Much ado about ‘middlebrow’ #GetALife

Curtesy of reading Susan Johnson’s fine and latest novel The Landing and then following her on Twitter, I came to read this review. It’s an interesting read, but I was intensely irritated with its preoccupation with the category of ‘middlebrow’. It’s not a question completely without interest of course but it’s such an academic question. It’s also a question about the politics of literary works, rather than their literary content – again something that makes me want academics to #GetALife.

Who cares what market you’re fitted into?

Anyway, the three women whose books were thus reviewed all took issue with the review and wrote responses. But whereas the first two are in the form of spirited critiques of the original review (largely justified IMO – score responses 3 – original article 0), Susan Johnson’s response is a magnificent personal and literary meditation. It is the only contribution of reviewer or reviewed marked by its generosity (albeit a wounded and resigned generosity) – itself the natural product of its depth of feeling and reflection. It stands largely independent of the review that provoked it and I reproduce it below the fold.

I’VE LONG KNOWN that excellence in writing is linked to intelligence, that you only get the genius writing of Saul Bellow because of the genius of Saul Bellow. The fact that Bellow was an anthropology scholar, familiar with Hebrew and Hebrew texts, well acquainted with the works of Heidegger, Shakespeare and Schopenhauer – combined with being born Jewish at a particular moment in history – seemed designed to deliver him into the fullness of his own talent.

I believe too, as Hilary Mantel once wrote of JM Coetzee in the New York Review of Books, that some writers – especially those born under the regimes of the old Soviet Union and in South Africa under apartheid – are automatically cut a ‘slice of moral grandeur’ because of their place of birth, theirs for nothing as soon as they take up their pen. ‘Committed to seriousness, and bound either to emigration or delicate evasion of the censor, they need perhaps feel no obligation to entertain,’ she wrote.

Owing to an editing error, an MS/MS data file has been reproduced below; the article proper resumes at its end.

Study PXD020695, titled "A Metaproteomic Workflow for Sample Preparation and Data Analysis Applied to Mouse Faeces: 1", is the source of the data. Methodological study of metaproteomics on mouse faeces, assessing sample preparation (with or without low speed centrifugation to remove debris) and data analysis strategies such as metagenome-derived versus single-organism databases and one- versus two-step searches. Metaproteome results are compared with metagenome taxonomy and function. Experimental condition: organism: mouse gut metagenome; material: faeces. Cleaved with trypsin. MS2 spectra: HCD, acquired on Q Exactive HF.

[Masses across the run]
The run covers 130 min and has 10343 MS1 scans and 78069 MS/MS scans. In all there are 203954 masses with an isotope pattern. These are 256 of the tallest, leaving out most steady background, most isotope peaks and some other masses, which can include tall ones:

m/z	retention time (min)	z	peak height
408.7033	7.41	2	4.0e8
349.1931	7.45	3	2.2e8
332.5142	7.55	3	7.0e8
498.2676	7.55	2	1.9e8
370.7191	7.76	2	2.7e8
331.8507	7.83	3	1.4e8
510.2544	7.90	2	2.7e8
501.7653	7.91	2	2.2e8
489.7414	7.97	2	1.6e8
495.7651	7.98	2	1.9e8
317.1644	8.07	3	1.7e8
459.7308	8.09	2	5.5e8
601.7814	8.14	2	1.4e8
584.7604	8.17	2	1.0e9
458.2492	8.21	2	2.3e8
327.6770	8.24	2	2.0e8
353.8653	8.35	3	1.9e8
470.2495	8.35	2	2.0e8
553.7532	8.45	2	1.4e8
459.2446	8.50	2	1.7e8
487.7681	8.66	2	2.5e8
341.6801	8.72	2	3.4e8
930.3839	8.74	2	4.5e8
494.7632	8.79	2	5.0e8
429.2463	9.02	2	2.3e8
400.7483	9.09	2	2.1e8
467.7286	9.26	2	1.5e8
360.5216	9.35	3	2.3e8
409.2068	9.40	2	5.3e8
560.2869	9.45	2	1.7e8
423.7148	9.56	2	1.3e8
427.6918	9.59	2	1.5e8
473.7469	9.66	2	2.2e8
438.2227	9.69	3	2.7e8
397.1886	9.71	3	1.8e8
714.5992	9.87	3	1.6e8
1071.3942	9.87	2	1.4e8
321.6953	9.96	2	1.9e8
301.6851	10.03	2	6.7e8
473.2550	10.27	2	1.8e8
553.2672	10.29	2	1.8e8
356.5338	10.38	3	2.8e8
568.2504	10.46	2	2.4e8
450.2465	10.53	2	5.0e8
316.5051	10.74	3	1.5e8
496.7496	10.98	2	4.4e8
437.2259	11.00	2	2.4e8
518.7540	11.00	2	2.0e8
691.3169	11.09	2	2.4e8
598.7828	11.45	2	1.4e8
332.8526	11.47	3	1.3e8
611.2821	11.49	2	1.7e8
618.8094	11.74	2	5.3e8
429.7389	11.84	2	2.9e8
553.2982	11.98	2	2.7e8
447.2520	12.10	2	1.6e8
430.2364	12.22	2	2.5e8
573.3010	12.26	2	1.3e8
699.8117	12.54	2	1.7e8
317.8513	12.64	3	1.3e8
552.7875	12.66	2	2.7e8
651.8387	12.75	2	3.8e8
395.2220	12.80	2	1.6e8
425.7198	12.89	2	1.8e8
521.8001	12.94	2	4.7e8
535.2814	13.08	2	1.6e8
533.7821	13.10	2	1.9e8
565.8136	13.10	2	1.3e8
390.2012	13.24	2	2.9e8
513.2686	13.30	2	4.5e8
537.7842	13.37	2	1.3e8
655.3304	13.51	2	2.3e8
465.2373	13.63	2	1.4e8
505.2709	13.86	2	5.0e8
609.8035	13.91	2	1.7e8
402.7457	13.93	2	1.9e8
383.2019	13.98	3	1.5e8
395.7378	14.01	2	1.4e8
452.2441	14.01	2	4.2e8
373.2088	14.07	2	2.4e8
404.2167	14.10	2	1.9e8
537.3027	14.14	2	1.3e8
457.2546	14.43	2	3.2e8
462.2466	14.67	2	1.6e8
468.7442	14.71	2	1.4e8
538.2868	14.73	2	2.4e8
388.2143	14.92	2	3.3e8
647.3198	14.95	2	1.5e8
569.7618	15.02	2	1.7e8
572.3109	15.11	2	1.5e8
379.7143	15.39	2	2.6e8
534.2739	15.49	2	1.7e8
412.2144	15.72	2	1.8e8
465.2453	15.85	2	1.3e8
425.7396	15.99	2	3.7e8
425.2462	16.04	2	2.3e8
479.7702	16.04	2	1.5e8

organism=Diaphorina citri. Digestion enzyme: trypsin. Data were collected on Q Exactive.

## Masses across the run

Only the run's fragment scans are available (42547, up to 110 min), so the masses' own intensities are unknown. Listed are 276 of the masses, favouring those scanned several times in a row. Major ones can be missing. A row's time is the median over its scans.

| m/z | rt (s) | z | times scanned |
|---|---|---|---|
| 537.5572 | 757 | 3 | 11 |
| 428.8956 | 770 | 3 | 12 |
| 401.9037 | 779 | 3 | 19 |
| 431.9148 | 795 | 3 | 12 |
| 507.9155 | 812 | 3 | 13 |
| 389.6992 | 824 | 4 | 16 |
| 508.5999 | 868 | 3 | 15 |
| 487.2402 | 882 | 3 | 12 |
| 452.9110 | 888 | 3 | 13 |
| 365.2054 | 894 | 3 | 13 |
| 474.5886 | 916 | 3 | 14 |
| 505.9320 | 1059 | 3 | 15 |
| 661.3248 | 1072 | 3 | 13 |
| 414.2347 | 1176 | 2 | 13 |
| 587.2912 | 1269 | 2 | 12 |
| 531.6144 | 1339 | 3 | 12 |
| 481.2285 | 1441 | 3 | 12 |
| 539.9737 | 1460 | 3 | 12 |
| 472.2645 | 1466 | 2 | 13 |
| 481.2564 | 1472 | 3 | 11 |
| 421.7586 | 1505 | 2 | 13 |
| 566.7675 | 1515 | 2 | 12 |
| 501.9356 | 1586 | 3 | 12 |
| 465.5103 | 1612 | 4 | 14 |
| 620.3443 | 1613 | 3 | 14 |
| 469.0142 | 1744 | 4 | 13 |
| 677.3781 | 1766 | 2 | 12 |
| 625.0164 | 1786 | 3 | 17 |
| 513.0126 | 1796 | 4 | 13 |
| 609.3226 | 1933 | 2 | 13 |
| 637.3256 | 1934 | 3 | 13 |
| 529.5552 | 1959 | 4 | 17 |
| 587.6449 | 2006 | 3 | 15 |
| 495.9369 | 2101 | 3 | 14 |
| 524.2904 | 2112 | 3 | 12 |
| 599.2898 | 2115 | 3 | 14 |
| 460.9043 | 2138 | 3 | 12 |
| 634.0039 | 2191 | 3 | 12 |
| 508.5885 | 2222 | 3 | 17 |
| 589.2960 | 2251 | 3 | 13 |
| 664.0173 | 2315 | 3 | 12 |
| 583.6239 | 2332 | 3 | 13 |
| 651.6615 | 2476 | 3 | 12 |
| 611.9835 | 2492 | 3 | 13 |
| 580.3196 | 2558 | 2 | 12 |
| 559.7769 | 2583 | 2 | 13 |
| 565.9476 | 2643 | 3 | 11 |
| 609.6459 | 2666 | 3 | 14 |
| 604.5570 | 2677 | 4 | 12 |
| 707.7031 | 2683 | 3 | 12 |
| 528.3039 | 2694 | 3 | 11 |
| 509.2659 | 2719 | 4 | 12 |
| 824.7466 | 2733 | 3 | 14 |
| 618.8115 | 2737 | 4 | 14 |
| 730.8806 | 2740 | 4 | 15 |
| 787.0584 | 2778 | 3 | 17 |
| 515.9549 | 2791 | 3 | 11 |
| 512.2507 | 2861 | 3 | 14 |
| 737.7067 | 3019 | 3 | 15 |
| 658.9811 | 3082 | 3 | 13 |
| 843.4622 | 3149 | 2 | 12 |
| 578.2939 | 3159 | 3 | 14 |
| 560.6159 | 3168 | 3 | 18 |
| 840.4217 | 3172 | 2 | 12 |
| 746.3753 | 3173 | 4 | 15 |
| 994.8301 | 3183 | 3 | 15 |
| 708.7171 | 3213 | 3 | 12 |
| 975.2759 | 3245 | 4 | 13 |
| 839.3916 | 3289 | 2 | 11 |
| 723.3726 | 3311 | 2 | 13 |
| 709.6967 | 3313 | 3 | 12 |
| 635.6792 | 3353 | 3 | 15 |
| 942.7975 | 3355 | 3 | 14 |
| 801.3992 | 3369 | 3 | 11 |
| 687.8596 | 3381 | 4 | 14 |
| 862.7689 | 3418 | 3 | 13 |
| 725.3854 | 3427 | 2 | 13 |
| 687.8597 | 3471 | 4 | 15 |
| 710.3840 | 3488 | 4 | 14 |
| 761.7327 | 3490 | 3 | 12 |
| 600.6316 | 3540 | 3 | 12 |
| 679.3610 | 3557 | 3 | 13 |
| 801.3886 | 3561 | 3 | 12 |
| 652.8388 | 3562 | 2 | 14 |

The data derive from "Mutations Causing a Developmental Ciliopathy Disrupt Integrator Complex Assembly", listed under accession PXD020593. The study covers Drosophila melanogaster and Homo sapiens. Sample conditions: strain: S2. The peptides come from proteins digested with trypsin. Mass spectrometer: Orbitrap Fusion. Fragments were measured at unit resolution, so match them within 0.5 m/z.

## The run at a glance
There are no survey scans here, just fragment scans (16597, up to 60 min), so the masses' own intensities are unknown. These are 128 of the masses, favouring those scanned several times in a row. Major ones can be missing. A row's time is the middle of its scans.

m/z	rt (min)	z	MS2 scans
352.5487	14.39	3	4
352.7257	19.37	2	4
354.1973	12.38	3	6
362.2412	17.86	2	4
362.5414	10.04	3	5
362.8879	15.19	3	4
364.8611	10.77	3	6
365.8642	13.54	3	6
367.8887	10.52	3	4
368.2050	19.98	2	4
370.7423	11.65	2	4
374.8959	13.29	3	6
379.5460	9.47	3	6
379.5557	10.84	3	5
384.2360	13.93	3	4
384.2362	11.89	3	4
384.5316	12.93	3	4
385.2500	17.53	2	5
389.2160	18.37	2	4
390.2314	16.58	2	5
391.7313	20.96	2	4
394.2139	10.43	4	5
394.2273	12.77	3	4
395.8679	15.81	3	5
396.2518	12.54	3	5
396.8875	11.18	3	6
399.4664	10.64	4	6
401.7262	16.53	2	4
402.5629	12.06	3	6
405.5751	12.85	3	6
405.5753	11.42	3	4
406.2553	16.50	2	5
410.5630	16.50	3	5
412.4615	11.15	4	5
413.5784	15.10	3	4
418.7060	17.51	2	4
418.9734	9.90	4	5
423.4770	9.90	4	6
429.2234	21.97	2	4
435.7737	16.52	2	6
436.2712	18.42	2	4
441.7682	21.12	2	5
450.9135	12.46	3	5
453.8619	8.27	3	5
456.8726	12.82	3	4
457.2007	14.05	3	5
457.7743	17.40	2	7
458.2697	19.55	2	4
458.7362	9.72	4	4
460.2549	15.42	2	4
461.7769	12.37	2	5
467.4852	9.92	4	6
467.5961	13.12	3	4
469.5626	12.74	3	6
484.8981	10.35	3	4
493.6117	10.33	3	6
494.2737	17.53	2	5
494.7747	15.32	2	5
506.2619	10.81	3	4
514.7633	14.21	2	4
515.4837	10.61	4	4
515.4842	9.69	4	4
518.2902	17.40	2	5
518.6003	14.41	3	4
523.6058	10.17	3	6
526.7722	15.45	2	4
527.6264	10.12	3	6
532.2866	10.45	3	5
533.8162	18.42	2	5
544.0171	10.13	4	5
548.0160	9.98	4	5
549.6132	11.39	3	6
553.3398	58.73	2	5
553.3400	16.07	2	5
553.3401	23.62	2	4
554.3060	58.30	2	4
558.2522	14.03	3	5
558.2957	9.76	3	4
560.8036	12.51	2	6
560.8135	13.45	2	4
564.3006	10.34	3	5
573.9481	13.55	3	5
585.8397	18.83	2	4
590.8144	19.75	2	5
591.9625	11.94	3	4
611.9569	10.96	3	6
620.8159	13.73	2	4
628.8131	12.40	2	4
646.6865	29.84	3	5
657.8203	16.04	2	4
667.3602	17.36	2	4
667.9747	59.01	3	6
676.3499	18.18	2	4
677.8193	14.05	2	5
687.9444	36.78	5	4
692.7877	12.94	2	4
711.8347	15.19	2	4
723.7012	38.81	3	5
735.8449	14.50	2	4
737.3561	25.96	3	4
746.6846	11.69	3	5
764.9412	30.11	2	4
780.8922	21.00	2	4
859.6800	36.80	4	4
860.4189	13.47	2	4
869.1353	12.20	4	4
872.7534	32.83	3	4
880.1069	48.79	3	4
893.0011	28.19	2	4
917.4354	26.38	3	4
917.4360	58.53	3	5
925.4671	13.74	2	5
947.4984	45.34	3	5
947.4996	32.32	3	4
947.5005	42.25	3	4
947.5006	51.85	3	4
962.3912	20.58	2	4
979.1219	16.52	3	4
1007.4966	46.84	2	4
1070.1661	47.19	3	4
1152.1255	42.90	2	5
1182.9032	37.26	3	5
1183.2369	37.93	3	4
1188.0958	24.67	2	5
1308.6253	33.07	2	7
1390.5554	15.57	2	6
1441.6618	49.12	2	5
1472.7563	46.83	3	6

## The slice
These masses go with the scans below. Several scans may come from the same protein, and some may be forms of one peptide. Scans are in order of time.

I believe Conrad is Conrad because he was multi-lingual, gifted with an innate intellectual facility that allowed him not only to write in his native Polish but to write books of genius in English, as Russian-born Nabokov later did, and as Beckett later came to write only in French.

And yet – here’s the paradox – creativity is not measured by one’s quota of intelligence. The muscle of the brain is closely twinned with the muscle of the imagination but births something infinitely more mysterious – what is consciousness? What is creativity? Indeed, what is a person? What is this unique business that was once called a soul – and how indivisible, yet how enigmatic, the relationship between the smallness or vastness of the intellect with its imaginative creations!

For years and years – for all the almost-thirty years of my writing life in fact – I’ve known about this twinning, and yet I’ve worked on. Do good intentions, good will and good effort turn the struggle for apprehension into an artistic creation that succeeds in penetrating the reality of this everyday world? If my thirty years of work fails to rate a mention in, say, the Macquarie PEN Anthology of Australian Literaturecan that work be said to exist? It seems to me that any debate between highbrow and middlebrow fiction is essentially one about reputation, and in the face of the building of a literary reputation the author is defenceless.